President Trump‘s supporters can expect to hear the same liberal talking points of collusion and obstruction following the release of the redacted Mueller report, a political analyst told Fox News.

David Brody, Christian Broadcasting Network chief political correspondent, appeared on “Fox & Friends” and broke down the Democrat narrative of Russian collusion with the Trump campaign Thursday ahead of the report’s release.

“Donald Trump has the ultimate trump card, right?” Brody told Fox News chief national correspondent Ed Henry. “No collusion.”


He added: “I think what we are going to see with Democrats today is… they’re going to try to connect the dots and Adam Schiff is going to have some sort of collusion diagram going on.”

Democrats, Brody charged, could end up contradicting themselves by questioning what Mueller found — despite previously praising him.

“Democrats can’t have it both ways, here. They wanted a special counsel, they got it. They said Mueller is a fair guy, and now all of a sudden, Mueller doesn’t know what he is talking about. That doesn’t work.”

Democratic leaders Nancy Pelosi and Chuck Schumer put out a statement ahead of the Barr news conference saying they want Mueller to testify, which Brody calls the “nook and cranny strategy” to figure out a way to put Mueller in front of Congress.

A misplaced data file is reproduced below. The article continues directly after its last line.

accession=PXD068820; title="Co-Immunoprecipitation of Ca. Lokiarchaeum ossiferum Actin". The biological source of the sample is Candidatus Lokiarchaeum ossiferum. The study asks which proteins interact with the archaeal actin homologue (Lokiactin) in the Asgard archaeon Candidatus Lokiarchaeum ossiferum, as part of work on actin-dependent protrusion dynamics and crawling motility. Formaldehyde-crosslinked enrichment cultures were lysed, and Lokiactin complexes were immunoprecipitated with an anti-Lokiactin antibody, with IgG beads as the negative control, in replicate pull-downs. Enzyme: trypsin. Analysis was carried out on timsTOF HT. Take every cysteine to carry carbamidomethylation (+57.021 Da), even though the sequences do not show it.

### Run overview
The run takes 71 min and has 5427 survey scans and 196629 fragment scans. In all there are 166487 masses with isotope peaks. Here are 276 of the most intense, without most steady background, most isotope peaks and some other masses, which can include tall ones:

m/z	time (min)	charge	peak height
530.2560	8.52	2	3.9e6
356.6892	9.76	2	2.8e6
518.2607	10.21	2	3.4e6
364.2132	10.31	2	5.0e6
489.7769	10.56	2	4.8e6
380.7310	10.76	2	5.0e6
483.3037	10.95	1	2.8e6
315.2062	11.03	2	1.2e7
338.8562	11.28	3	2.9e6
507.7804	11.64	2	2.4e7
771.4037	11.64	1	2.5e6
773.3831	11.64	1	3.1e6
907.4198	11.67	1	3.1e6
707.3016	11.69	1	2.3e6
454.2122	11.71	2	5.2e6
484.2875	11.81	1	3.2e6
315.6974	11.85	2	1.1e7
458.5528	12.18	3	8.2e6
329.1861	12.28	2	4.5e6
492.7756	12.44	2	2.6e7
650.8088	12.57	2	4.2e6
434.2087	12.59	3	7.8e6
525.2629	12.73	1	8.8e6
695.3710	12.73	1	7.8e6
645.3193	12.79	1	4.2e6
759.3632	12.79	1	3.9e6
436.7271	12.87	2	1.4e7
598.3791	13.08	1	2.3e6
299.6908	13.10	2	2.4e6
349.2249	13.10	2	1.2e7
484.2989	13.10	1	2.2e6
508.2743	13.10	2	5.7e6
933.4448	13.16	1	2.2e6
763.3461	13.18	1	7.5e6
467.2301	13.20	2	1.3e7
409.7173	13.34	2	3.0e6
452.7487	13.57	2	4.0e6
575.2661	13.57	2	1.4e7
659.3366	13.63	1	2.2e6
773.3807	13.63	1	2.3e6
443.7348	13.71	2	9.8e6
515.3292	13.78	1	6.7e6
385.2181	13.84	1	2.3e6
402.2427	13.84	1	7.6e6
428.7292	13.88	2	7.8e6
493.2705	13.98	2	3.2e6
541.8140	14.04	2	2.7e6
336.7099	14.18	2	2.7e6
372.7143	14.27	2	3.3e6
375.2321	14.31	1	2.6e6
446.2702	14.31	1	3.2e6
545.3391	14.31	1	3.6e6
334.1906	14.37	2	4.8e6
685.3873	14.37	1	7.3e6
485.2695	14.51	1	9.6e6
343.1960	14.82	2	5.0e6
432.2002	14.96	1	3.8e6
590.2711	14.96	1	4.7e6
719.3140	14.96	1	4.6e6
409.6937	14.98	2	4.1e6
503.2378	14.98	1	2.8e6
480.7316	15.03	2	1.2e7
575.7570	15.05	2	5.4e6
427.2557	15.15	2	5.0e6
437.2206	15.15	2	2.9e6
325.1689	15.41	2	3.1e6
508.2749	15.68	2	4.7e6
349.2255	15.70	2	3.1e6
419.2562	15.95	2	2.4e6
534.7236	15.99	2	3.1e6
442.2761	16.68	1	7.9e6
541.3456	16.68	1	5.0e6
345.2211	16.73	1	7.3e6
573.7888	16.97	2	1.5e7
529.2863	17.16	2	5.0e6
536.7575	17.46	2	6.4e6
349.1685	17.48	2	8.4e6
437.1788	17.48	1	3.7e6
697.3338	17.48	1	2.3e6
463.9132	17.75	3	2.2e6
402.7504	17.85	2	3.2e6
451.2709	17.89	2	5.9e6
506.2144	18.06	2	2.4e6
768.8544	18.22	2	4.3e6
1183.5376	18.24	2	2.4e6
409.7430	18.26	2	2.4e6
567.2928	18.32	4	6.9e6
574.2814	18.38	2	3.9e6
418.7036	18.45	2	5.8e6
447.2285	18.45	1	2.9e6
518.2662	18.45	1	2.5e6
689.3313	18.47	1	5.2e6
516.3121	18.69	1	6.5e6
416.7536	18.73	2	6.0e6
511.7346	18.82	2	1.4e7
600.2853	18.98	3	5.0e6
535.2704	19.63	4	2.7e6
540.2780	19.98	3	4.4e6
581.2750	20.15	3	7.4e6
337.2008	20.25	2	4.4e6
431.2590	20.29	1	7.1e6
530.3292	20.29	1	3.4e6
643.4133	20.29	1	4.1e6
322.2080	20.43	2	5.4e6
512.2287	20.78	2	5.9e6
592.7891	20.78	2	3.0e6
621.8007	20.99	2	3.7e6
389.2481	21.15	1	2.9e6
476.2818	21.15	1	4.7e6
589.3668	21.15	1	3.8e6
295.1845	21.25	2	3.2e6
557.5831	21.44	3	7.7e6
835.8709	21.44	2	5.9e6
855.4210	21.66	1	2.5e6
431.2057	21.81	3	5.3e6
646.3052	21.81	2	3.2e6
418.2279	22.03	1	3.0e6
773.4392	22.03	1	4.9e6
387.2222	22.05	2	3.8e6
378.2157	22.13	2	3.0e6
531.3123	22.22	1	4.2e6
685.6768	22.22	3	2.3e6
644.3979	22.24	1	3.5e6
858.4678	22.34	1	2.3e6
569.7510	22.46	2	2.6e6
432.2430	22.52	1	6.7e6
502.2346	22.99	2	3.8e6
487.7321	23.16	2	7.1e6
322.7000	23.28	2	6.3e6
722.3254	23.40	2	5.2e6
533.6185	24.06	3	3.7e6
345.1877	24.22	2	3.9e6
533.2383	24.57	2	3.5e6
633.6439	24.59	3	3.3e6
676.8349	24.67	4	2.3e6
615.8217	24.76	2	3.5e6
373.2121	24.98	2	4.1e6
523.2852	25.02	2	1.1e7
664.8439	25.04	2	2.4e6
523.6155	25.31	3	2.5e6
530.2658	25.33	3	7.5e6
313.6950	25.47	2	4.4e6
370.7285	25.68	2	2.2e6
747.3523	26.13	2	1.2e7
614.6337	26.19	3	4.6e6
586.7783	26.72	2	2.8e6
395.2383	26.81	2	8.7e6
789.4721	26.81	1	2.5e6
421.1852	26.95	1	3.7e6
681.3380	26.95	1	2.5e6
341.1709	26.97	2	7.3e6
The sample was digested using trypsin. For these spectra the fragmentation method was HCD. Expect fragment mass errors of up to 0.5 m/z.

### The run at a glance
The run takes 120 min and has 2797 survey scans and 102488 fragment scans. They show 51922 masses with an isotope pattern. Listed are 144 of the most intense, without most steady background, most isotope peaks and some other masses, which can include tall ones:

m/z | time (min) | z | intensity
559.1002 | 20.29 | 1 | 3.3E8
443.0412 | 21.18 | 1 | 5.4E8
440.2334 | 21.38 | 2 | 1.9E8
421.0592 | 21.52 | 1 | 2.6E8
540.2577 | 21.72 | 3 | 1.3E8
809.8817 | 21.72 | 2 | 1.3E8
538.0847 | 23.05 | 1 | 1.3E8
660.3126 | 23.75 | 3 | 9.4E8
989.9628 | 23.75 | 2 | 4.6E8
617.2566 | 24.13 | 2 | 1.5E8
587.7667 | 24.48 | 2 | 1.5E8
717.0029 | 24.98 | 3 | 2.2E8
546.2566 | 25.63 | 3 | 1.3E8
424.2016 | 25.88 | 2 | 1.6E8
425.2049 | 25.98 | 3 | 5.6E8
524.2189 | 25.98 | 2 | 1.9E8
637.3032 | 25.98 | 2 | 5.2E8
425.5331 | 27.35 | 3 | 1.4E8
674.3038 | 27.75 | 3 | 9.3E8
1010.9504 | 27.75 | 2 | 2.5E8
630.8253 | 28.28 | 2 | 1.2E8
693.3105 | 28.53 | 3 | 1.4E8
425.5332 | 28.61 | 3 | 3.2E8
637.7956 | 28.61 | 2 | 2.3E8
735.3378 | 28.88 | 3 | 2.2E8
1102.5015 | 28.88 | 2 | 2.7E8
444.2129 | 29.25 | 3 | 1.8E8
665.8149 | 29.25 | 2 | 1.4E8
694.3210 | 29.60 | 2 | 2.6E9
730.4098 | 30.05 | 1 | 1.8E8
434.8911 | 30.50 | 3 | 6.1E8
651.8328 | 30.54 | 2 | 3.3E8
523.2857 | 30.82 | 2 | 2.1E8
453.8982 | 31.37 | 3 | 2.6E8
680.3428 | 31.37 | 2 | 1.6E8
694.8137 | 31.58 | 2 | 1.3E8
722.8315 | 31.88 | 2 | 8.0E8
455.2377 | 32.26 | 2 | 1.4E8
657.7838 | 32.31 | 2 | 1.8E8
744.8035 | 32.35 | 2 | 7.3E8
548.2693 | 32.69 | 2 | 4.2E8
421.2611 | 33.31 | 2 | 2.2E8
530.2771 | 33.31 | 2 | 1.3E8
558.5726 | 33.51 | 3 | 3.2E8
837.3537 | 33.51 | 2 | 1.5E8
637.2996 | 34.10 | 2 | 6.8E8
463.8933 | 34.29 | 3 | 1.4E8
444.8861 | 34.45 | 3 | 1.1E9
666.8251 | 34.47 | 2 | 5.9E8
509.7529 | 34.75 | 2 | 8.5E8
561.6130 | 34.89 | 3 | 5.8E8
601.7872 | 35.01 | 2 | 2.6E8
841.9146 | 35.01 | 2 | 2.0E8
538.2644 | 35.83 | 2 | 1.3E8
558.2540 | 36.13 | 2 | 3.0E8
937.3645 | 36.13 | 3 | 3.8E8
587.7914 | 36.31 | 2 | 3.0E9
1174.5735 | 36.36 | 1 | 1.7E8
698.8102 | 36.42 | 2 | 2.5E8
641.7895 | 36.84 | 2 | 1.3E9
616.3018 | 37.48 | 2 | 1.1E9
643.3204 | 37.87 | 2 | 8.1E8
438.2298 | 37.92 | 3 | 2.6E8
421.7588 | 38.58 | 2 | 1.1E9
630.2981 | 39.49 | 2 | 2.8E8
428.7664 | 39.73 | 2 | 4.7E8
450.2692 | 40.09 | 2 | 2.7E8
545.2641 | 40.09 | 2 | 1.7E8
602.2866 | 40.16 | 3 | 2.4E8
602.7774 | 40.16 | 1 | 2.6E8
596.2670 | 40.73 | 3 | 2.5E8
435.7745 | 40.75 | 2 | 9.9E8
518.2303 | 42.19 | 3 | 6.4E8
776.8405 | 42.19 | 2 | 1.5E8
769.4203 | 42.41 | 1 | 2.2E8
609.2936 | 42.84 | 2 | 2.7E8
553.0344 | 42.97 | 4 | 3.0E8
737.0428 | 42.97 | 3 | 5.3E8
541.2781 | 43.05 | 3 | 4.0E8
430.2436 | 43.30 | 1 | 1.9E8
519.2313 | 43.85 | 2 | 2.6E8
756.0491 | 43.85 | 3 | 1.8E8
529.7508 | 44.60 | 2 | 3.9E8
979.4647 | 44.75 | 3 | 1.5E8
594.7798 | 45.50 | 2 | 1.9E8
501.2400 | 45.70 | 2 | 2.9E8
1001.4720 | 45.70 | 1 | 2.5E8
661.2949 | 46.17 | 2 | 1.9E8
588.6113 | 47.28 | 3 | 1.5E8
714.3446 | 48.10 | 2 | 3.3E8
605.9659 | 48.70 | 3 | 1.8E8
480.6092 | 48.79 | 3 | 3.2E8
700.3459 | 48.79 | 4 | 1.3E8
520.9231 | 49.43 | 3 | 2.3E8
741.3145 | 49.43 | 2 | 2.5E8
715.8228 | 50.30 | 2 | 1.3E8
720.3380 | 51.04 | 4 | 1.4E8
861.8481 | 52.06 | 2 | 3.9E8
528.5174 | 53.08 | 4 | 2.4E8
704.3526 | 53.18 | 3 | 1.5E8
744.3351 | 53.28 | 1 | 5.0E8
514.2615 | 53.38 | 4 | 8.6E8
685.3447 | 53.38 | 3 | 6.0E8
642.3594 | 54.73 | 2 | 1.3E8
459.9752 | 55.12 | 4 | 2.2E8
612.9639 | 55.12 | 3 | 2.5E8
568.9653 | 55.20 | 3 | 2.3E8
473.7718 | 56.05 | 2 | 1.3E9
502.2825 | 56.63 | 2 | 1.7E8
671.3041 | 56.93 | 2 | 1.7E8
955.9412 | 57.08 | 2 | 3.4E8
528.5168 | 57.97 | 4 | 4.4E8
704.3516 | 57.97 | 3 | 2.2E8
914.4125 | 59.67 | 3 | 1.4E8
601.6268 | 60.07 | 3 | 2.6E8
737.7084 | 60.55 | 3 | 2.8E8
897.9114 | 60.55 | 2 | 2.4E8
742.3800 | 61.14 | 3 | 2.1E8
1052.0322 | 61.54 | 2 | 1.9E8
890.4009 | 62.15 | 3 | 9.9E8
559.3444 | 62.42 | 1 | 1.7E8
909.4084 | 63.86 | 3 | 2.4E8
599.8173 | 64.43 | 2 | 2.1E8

He then took aim at those in the media critical of Barr’s news conference, slated for 9:30 a.m. ET.

“The media complaining about a press conference. Let me get this straight — Bill Barr is going to have a press conference and you can ask him questions about a process. No, no, no, no. We don’t want to do it. We don’t want that press conference? What in the world? It’s upside down,” Brody said.

Nearly two years of fevered speculation surrounding the Russia probe, though, will come to a head in a dramatic television finale-like moment on Thursday morning, when Barr and Deputy Attorney General Rod Rosenstein are set to hold a press conference to discuss the Mueller report’s public release.

It was not immediately clear exactly when on Thursday the DOJ would release the redacted version of the nearly 400-page investigation into Russian election meddling, but the document was expected to be delivered to lawmakers and posted online by noon.

Barr has said redactions in the report’s release are legally protect four broad areas of concern: sensitive grand jury-related matters, classified information, ongoing investigations and the privacy or reputation of uncharged “peripheral” people.

The chairman of the House Judiciary Committee, Democrat New York Rep. Jerrold Nadler, has said he is prepared to issue subpoenas “very quickly” for the full report if it is released with blacked-out sections, likely setting in motion a major legal battle.